Poetry of Content: Five Representational Artists
November 5, 2016 - February 19, 2017
An examination of contemporary representational drawing, painting, and printmaking, this exhibition features the work of artists connected by a shared fascination with representing their worlds: Bill Murphy, Gillian Pederson-Krag, Joel Sheesley, Tim Lowly, and Robert Birmelin
Featuring more than 45 pieces of original artwork, a variety of imagery is on view, showing realistic visual space, figures, and natural surroundings by artists who explore places visited, scenes imagined, landscapes and interior scenes, and modelled figures. Curated by painter and Syracuse University art professor Jerome Witkin, Poetry of Content celebrates artists who share his interest.
"These five artists continue to hone to perfection a body of work that I feel will last beyond our time," he says, adding, "These mature creators continue, regardless of the neglect of museums and critics, to persevere."
Organized by the Syracuse University Art Collection. We thank our exhibition sponsor: First National Bank
Shown: Joel Sheesley, Man on a Journey, 1995, oil on canvas. Courtesy of the artist
About the artists
Bill Murphy (American, b. 1952) has explored and pictured areas of greater New York, including Staten Island--where he's found special inspiration in a ships graveyard; and Richmond Terrace, a serpentine road filled with run-down hotels, liquor stores, churches, and brothels. Murphy has said they "Hold some kind of standing in my personal mythology of secret and sacred places.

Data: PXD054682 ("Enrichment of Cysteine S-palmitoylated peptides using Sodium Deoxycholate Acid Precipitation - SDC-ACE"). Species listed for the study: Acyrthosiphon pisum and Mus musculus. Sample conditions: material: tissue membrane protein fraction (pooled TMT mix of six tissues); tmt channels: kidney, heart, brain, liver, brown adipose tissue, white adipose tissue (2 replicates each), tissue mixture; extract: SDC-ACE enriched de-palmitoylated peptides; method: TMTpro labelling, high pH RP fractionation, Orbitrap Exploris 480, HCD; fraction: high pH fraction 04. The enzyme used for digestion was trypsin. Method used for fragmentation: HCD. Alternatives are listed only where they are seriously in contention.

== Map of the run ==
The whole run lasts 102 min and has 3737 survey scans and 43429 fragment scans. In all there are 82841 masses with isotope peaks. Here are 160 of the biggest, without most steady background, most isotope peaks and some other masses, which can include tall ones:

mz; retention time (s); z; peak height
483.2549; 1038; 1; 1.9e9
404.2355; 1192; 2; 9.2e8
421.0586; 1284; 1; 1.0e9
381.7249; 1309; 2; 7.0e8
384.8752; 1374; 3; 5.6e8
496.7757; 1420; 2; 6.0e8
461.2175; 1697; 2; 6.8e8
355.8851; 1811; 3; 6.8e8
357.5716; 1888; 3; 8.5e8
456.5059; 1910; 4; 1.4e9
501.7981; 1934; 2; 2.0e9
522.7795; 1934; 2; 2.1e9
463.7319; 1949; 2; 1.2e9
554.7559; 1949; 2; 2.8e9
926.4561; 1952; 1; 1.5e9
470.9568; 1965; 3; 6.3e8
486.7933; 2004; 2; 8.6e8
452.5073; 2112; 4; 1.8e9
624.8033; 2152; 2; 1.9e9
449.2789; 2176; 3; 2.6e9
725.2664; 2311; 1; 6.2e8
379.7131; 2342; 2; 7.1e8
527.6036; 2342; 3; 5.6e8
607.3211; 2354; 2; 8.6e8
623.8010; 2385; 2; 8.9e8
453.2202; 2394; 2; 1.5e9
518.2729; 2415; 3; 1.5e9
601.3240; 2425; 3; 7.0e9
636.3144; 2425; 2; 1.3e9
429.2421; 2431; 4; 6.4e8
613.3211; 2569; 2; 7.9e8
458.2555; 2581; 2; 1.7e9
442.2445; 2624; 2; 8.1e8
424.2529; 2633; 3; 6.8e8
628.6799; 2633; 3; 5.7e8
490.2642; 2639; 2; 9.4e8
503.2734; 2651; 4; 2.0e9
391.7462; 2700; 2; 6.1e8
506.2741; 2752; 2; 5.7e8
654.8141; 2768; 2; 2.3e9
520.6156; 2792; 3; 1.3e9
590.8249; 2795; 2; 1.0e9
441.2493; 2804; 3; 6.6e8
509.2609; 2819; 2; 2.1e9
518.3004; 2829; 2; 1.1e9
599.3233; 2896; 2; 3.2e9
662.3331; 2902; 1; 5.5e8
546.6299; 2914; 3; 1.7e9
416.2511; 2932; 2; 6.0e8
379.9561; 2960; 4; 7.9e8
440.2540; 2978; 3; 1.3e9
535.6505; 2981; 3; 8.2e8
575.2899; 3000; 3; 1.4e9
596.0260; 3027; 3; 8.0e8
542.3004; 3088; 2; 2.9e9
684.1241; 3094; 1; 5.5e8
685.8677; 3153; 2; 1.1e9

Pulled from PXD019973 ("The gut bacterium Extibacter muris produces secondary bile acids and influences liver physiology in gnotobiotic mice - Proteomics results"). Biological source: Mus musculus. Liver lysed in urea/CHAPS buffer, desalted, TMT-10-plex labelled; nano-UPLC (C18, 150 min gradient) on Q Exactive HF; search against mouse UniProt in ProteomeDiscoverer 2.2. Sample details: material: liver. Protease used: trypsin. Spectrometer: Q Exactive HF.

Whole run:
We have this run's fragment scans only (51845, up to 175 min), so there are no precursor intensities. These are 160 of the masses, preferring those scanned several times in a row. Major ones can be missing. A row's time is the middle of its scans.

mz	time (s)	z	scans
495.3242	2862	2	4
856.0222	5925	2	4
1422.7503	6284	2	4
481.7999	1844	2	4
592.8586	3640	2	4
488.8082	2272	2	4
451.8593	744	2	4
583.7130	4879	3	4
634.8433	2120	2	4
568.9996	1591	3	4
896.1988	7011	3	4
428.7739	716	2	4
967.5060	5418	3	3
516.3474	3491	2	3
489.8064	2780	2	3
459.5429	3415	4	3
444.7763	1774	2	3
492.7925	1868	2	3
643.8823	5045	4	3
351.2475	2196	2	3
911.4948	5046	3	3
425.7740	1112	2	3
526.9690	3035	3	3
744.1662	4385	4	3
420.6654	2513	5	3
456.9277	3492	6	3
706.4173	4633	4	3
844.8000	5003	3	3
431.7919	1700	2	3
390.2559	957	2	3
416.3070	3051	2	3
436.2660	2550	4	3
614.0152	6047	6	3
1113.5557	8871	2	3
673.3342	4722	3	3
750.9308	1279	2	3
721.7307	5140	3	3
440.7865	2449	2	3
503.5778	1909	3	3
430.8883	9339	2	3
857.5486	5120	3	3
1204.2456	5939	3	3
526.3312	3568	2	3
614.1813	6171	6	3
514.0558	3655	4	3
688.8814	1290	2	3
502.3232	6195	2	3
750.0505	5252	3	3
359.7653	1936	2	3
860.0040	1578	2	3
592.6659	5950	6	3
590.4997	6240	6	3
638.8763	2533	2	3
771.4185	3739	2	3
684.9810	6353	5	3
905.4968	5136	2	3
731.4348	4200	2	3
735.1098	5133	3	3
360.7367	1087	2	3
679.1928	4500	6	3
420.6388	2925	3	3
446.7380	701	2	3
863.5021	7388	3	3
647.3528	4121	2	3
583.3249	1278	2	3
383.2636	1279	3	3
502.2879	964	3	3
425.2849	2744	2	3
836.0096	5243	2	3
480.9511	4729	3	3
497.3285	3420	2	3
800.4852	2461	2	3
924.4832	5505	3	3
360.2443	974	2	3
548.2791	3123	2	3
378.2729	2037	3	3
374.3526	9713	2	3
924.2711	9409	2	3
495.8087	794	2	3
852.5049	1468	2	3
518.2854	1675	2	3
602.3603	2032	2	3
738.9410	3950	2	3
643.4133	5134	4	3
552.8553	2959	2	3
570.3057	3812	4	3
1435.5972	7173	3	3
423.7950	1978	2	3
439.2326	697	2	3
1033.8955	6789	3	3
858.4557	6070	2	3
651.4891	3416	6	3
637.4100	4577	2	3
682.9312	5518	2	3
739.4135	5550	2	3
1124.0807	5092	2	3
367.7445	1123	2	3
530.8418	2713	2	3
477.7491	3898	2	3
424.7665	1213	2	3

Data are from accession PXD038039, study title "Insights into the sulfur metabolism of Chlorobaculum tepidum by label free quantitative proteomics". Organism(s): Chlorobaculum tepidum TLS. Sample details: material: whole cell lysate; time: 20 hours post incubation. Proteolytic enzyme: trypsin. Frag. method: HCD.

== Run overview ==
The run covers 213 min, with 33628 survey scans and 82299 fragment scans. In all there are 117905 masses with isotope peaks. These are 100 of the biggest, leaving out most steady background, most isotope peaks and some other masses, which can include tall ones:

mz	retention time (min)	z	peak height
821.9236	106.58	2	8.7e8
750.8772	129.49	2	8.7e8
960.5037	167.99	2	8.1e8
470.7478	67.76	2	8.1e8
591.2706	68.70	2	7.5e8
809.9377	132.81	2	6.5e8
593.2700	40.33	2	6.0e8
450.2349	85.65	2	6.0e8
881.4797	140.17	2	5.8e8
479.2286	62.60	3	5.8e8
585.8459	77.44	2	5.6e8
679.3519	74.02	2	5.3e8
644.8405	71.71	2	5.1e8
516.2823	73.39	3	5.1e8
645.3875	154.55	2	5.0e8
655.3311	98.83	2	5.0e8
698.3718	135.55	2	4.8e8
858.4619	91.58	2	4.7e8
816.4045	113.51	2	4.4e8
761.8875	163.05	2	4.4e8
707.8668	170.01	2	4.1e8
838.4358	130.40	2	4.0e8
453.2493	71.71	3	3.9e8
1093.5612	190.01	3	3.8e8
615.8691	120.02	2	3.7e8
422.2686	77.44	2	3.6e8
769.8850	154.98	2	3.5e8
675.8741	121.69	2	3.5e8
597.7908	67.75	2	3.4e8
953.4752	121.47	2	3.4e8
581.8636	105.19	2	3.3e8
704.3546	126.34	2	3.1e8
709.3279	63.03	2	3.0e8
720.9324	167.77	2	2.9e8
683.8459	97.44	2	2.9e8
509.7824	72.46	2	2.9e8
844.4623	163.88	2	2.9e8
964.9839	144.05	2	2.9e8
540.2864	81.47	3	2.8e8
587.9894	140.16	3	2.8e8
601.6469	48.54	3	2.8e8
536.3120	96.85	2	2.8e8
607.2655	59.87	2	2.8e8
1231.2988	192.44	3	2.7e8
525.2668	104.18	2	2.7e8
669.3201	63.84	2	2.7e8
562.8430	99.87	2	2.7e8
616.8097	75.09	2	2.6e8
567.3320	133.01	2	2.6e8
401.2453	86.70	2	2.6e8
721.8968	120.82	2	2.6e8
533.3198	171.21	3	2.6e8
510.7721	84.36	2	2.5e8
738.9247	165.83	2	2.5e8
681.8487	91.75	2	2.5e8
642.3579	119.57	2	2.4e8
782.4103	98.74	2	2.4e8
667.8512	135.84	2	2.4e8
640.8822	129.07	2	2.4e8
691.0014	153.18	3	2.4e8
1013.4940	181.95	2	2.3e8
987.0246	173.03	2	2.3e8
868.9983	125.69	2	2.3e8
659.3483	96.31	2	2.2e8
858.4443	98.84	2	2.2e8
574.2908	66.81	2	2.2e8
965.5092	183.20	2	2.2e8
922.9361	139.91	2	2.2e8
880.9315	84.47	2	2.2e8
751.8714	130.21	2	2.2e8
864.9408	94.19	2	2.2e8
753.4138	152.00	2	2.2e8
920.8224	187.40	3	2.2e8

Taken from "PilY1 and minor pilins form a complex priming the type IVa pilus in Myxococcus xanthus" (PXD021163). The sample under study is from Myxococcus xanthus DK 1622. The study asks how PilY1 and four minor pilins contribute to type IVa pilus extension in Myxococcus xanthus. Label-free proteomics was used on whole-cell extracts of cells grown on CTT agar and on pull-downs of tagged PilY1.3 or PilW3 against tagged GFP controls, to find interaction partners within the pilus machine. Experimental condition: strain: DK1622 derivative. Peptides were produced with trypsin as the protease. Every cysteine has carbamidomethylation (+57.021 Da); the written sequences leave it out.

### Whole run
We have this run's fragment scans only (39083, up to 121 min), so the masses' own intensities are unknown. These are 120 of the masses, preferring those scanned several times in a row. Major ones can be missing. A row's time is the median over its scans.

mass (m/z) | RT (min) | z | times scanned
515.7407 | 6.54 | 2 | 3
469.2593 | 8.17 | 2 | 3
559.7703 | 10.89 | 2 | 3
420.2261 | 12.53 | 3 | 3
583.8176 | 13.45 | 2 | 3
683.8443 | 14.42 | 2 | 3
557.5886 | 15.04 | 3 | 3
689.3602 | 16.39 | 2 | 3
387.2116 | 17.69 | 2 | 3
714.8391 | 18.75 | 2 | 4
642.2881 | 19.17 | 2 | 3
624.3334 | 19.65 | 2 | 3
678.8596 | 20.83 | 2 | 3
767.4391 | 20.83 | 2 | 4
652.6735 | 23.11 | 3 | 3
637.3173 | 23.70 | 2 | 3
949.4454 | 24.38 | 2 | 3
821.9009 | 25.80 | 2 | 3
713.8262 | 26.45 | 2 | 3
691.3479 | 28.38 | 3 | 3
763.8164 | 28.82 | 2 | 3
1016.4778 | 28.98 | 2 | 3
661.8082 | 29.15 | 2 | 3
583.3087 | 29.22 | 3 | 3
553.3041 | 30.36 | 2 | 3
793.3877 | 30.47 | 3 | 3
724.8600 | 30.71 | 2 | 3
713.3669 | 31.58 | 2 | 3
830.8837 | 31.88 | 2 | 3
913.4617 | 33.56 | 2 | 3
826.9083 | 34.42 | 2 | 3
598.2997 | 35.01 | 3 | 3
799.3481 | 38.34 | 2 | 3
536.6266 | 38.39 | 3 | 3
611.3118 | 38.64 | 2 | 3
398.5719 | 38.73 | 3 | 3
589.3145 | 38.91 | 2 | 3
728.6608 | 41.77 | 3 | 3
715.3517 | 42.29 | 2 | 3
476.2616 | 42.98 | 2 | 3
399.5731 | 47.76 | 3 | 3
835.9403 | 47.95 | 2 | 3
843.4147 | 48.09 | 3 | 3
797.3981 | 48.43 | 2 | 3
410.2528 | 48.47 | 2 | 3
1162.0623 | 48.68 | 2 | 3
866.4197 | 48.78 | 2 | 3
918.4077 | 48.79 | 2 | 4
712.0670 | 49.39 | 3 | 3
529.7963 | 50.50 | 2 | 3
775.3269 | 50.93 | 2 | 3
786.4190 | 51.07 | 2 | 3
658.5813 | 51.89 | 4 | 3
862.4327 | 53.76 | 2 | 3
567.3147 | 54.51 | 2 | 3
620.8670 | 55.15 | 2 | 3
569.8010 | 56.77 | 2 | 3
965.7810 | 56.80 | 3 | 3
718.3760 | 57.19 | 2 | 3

Gillian Pederson-Krag (American, b. 1938) attended Rhode Island School of Design where the mode of her peers and faculty was primarily abstraction. Joining in made her feel like an impostor. In her senior year, she came across an old canvas with areas of purple and green. After nearly discarding it, she realized its potential as a landscape, and was redirected towards realism and rejuvenated as an artist.
Joel Sheesley (American, b. 1950) began his career as an abstract painter, but switched to realism believing it offered the best way for him to truthfully respond to the world around him. He has said that everything in the world has a story and narratives best told through representational painting.
Robert Birmelin (American, b.1933) attended Yale University School of Art when Josef Albers chaired the Department of Design. After drawing classes with Bernard Chayet, printmaking classes with Gabor Peterdi, study at London's Slade School and the American Academy in Rome, he became intrigued with how the eye determined what elements to pick out in a complex compositional field. He began painting groups of people in which a central figure dissolved against others more sharply delineated, and reversible compositions: canvases with multiple, overlapping subjects that can be viewed in different orientations.
Tim Lowly (American, b. 1958) spent most of his childhood in South Korea, returning to the states to attend Michigan's Calvin College, and graduating with a multimedia BFA. In 1985 his daughter Temma was born and soon had a cardiac arrest leading to brain damage. Since then Temma has been the sole subject of Lowly's work.